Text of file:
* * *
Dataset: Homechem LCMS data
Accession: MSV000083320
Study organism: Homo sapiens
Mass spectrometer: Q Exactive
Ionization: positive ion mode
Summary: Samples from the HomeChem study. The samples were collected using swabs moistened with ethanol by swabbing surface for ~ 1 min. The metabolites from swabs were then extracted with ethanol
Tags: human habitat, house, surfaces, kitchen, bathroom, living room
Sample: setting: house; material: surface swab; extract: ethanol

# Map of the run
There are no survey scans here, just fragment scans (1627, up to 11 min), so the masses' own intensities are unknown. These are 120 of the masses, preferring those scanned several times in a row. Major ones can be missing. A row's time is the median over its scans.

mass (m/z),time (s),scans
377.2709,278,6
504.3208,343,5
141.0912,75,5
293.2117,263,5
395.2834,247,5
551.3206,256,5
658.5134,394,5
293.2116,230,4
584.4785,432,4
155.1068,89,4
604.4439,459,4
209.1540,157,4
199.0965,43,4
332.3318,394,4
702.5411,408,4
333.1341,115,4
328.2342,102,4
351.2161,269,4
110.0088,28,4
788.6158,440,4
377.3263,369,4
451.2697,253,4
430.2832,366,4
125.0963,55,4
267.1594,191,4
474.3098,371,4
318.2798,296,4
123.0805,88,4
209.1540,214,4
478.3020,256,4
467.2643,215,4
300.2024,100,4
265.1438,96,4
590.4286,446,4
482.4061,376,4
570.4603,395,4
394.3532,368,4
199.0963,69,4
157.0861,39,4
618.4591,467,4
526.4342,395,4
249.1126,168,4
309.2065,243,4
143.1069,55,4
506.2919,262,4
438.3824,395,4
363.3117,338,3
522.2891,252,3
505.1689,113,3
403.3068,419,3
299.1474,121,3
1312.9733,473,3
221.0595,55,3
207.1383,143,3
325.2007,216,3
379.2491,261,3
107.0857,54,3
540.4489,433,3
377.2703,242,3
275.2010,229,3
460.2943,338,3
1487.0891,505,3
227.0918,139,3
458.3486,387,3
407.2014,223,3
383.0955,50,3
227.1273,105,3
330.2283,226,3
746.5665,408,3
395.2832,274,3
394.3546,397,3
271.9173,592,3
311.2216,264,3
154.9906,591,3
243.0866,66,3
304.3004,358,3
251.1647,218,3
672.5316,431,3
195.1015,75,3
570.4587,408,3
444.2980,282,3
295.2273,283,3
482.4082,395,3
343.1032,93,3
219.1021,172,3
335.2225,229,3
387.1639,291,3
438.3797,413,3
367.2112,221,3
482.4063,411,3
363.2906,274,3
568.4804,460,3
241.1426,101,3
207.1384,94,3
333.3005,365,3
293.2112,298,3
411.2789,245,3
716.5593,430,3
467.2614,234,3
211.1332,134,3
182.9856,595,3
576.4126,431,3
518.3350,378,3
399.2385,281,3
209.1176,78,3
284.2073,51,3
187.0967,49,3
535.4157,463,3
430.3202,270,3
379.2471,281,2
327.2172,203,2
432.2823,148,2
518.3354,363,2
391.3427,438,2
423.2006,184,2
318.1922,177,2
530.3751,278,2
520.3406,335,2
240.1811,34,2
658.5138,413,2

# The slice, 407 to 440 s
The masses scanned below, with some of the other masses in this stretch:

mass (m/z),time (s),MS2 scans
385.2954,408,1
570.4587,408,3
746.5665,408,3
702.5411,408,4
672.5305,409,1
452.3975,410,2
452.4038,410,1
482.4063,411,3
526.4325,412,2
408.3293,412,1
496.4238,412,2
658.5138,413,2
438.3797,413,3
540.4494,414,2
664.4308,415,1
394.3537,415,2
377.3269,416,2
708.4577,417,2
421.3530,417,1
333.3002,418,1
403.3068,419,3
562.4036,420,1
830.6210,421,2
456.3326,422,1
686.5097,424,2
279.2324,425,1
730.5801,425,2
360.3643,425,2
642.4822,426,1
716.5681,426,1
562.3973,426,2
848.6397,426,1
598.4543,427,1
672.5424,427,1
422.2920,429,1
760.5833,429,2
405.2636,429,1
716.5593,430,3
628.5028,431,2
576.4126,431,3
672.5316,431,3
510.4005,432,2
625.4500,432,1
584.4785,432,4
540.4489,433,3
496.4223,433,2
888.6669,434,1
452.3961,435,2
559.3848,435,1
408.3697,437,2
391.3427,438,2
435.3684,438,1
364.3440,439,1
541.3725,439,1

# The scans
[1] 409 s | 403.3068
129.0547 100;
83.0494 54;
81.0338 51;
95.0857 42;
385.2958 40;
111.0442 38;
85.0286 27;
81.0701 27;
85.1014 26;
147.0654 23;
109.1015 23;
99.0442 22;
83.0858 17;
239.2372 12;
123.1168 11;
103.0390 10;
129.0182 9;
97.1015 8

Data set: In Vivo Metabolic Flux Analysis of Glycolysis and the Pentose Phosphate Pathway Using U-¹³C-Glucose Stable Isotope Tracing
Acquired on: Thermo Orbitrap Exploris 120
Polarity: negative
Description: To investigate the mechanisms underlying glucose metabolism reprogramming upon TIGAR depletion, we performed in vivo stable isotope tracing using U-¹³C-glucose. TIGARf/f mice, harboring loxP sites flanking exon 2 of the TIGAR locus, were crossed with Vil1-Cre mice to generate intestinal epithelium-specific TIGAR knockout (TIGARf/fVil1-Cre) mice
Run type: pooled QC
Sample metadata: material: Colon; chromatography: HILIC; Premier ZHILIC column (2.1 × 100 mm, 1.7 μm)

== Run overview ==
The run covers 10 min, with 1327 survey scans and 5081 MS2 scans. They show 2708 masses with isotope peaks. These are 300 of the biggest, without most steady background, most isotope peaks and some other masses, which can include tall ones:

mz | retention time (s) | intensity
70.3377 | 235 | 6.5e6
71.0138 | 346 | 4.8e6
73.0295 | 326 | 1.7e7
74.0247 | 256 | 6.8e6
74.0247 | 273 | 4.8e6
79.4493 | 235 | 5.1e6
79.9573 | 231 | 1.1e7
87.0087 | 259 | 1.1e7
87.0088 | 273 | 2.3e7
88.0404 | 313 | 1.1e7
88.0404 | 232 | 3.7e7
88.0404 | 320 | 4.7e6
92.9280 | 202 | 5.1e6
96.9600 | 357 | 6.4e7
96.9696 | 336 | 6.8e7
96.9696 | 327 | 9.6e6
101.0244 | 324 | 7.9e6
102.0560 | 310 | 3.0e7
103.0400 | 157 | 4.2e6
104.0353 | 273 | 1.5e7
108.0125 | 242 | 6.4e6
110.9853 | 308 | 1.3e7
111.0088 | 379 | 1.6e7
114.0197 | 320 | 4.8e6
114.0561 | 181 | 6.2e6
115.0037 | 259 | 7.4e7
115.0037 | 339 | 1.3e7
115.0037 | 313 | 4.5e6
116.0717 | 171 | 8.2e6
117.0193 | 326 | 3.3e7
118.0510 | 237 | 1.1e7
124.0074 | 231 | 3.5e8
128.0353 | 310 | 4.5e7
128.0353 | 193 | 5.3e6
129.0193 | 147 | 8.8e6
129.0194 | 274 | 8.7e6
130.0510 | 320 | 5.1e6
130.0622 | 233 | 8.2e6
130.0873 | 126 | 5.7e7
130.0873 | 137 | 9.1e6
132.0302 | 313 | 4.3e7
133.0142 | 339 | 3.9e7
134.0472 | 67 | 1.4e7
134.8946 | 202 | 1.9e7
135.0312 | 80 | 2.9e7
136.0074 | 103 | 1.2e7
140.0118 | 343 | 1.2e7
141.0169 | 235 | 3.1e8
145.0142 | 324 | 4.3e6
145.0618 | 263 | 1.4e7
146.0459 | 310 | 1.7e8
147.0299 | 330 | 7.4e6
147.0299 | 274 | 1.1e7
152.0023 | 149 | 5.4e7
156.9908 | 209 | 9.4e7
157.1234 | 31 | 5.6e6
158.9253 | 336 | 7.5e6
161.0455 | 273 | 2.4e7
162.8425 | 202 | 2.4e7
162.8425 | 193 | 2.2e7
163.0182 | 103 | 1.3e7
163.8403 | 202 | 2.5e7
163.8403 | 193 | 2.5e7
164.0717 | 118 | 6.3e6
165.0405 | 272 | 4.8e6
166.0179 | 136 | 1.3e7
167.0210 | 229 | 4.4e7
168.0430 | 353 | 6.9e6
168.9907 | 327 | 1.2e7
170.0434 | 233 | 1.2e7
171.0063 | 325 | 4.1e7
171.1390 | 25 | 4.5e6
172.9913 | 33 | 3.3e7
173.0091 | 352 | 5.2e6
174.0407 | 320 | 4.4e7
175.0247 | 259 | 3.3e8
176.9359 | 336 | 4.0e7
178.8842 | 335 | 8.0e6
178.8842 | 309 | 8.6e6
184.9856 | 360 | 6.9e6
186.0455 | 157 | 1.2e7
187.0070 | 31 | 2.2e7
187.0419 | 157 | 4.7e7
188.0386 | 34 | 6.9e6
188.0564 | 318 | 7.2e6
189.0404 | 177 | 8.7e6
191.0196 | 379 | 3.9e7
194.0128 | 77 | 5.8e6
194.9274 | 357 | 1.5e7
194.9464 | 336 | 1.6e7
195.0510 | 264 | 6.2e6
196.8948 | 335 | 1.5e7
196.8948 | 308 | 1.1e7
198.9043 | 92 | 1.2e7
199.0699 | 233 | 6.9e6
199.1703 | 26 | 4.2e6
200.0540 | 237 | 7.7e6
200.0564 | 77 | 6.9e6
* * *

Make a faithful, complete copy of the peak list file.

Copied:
Dataset: Homechem LCMS data
Accession: MSV000083320
Study organism: Homo sapiens
Mass spectrometer: Q Exactive
Ionization: positive ion mode
Summary: Samples from the HomeChem study. The samples were collected using swabs moistened with ethanol by swabbing surface for ~ 1 min. The metabolites from swabs were then extracted with ethanol
Tags: human habitat, house, surfaces, kitchen, bathroom, living room
Sample: setting: house; material: surface swab; extract: ethanol

# Map of the run
There are no survey scans here, just fragment scans (1627, up to 11 min), so the masses' own intensities are unknown. These are 120 of the masses, preferring those scanned several times in a row. Major ones can be missing. A row's time is the median over its scans.

mass (m/z),time (s),scans
377.2709,278,6
504.3208,343,5
141.0912,75,5
293.2117,263,5
395.2834,247,5
551.3206,256,5
658.5134,394,5
293.2116,230,4
584.4785,432,4
155.1068,89,4
604.4439,459,4
209.1540,157,4
199.0965,43,4
332.3318,394,4
702.5411,408,4
333.1341,115,4
328.2342,102,4
351.2161,269,4
110.0088,28,4
788.6158,440,4
377.3263,369,4
451.2697,253,4
430.2832,366,4
125.0963,55,4
267.1594,191,4
474.3098,371,4
318.2798,296,4
123.0805,88,4
209.1540,214,4
478.3020,256,4
467.2643,215,4
300.2024,100,4
265.1438,96,4
590.4286,446,4
482.4061,376,4
570.4603,395,4
394.3532,368,4
199.0963,69,4
157.0861,39,4
618.4591,467,4
526.4342,395,4
249.1126,168,4
309.2065,243,4
143.1069,55,4
506.2919,262,4
438.3824,395,4
363.3117,338,3
522.2891,252,3
505.1689,113,3
403.3068,419,3
299.1474,121,3
1312.9733,473,3
221.0595,55,3
207.1383,143,3
325.2007,216,3
379.2491,261,3
107.0857,54,3
540.4489,433,3
377.2703,242,3
275.2010,229,3
460.2943,338,3
1487.0891,505,3
227.0918,139,3
458.3486,387,3
407.2014,223,3
383.0955,50,3
227.1273,105,3
330.2283,226,3
746.5665,408,3
395.2832,274,3
394.3546,397,3
271.9173,592,3
311.2216,264,3
154.9906,591,3
243.0866,66,3
304.3004,358,3
251.1647,218,3
672.5316,431,3
195.1015,75,3
570.4587,408,3
444.2980,282,3
295.2273,283,3
482.4082,395,3
343.1032,93,3
219.1021,172,3
335.2225,229,3
387.1639,291,3
438.3797,413,3
367.2112,221,3
482.4063,411,3
363.2906,274,3
568.4804,460,3
241.1426,101,3
207.1384,94,3
333.3005,365,3
293.2112,298,3
411.2789,245,3
716.5593,430,3
467.2614,234,3
211.1332,134,3
182.9856,595,3
576.4126,431,3
518.3350,378,3
399.2385,281,3
209.1176,78,3
284.2073,51,3
187.0967,49,3
535.4157,463,3
430.3202,270,3
379.2471,281,2
327.2172,203,2
432.2823,148,2
518.3354,363,2
391.3427,438,2
423.2006,184,2
318.1922,177,2
530.3751,278,2
520.3406,335,2
240.1811,34,2
658.5138,413,2

# The slice, 407 to 440 s
The masses scanned below, with some of the other masses in this stretch:

mass (m/z),time (s),MS2 scans
385.2954,408,1
570.4587,408,3
746.5665,408,3
702.5411,408,4
672.5305,409,1
452.3975,410,2
452.4038,410,1
482.4063,411,3
526.4325,412,2
408.3293,412,1
496.4238,412,2
658.5138,413,2
438.3797,413,3
540.4494,414,2
664.4308,415,1
394.3537,415,2
377.3269,416,2
708.4577,417,2
421.3530,417,1
333.3002,418,1
403.3068,419,3
562.4036,420,1
830.6210,421,2
456.3326,422,1
686.5097,424,2
279.2324,425,1
730.5801,425,2
360.3643,425,2
642.4822,426,1
716.5681,426,1
562.3973,426,2
848.6397,426,1
598.4543,427,1
672.5424,427,1
422.2920,429,1
760.5833,429,2
405.2636,429,1
716.5593,430,3
628.5028,431,2
576.4126,431,3
672.5316,431,3
510.4005,432,2
625.4500,432,1
584.4785,432,4
540.4489,433,3
496.4223,433,2
888.6669,434,1
452.3961,435,2
559.3848,435,1
408.3697,437,2
391.3427,438,2
435.3684,438,1
364.3440,439,1
541.3725,439,1

# The scans
[1] 409 s | 403.3068
129.0547 100;
83.0494 54;
81.0338 51;
95.0857 42;
385.2958 40;
111.0442 38;
85.0286 27;
81.0701 27;
85.1014 26;
147.0654 23;
109.1015 23;
99.0442 22;
83.0858 17;
239.2372 12;
123.1168 11;
103.0390 10;
129.0182 9;
97.1015 8

Data set: In Vivo Metabolic Flux Analysis of Glycolysis and the Pentose Phosphate Pathway Using U-¹³C-Glucose Stable Isotope Tracing
Acquired on: Thermo Orbitrap Exploris 120
Polarity: negative
Description: To investigate the mechanisms underlying glucose metabolism reprogramming upon TIGAR depletion, we performed in vivo stable isotope tracing using U-¹³C-glucose. TIGARf/f mice, harboring loxP sites flanking exon 2 of the TIGAR locus, were crossed with Vil1-Cre mice to generate intestinal epithelium-specific TIGAR knockout (TIGARf/fVil1-Cre) mice
Run type: pooled QC
Sample metadata: material: Colon; chromatography: HILIC; Premier ZHILIC column (2.1 × 100 mm, 1.7 μm)

== Run overview ==
The run covers 10 min, with 1327 survey scans and 5081 MS2 scans. They show 2708 masses with isotope peaks. These are 300 of the biggest, without most steady background, most isotope peaks and some other masses, which can include tall ones:

mz | retention time (s) | intensity
70.3377 | 235 | 6.5e6
71.0138 | 346 | 4.8e6
73.0295 | 326 | 1.7e7
74.0247 | 256 | 6.8e6
74.0247 | 273 | 4.8e6
79.4493 | 235 | 5.1e6
79.9573 | 231 | 1.1e7
87.0087 | 259 | 1.1e7
87.0088 | 273 | 2.3e7
88.0404 | 313 | 1.1e7
88.0404 | 232 | 3.7e7
88.0404 | 320 | 4.7e6
92.9280 | 202 | 5.1e6
96.9600 | 357 | 6.4e7
96.9696 | 336 | 6.8e7
96.9696 | 327 | 9.6e6
101.0244 | 324 | 7.9e6
102.0560 | 310 | 3.0e7
103.0400 | 157 | 4.2e6
104.0353 | 273 | 1.5e7
108.0125 | 242 | 6.4e6
110.9853 | 308 | 1.3e7
111.0088 | 379 | 1.6e7
114.0197 | 320 | 4.8e6
114.0561 | 181 | 6.2e6
115.0037 | 259 | 7.4e7
115.0037 | 339 | 1.3e7
115.0037 | 313 | 4.5e6
116.0717 | 171 | 8.2e6
117.0193 | 326 | 3.3e7
118.0510 | 237 | 1.1e7
124.0074 | 231 | 3.5e8
128.0353 | 310 | 4.5e7
128.0353 | 193 | 5.3e6
129.0193 | 147 | 8.8e6
129.0194 | 274 | 8.7e6
130.0510 | 320 | 5.1e6
130.0622 | 233 | 8.2e6
130.0873 | 126 | 5.7e7
130.0873 | 137 | 9.1e6
132.0302 | 313 | 4.3e7
133.0142 | 339 | 3.9e7
134.0472 | 67 | 1.4e7
134.8946 | 202 | 1.9e7
135.0312 | 80 | 2.9e7
136.0074 | 103 | 1.2e7
140.0118 | 343 | 1.2e7
141.0169 | 235 | 3.1e8
145.0142 | 324 | 4.3e6
145.0618 | 263 | 1.4e7
146.0459 | 310 | 1.7e8
147.0299 | 330 | 7.4e6
147.0299 | 274 | 1.1e7
152.0023 | 149 | 5.4e7
156.9908 | 209 | 9.4e7
157.1234 | 31 | 5.6e6
158.9253 | 336 | 7.5e6
161.0455 | 273 | 2.4e7
162.8425 | 202 | 2.4e7
162.8425 | 193 | 2.2e7
163.0182 | 103 | 1.3e7
163.8403 | 202 | 2.5e7
163.8403 | 193 | 2.5e7
164.0717 | 118 | 6.3e6
165.0405 | 272 | 4.8e6
166.0179 | 136 | 1.3e7
167.0210 | 229 | 4.4e7
168.0430 | 353 | 6.9e6
168.9907 | 327 | 1.2e7
170.0434 | 233 | 1.2e7
171.0063 | 325 | 4.1e7
171.1390 | 25 | 4.5e6
172.9913 | 33 | 3.3e7
173.0091 | 352 | 5.2e6
174.0407 | 320 | 4.4e7
175.0247 | 259 | 3.3e8
176.9359 | 336 | 4.0e7
178.8842 | 335 | 8.0e6
178.8842 | 309 | 8.6e6
184.9856 | 360 | 6.9e6
186.0455 | 157 | 1.2e7
187.0070 | 31 | 2.2e7
187.0419 | 157 | 4.7e7
188.0386 | 34 | 6.9e6
188.0564 | 318 | 7.2e6
189.0404 | 177 | 8.7e6
191.0196 | 379 | 3.9e7
194.0128 | 77 | 5.8e6
194.9274 | 357 | 1.5e7
194.9464 | 336 | 1.6e7
195.0510 | 264 | 6.2e6
196.8948 | 335 | 1.5e7
196.8948 | 308 | 1.1e7
198.9043 | 92 | 1.2e7
199.0699 | 233 | 6.9e6
199.1703 | 26 | 4.2e6
200.0540 | 237 | 7.7e6
200.0564 | 77 | 6.9e6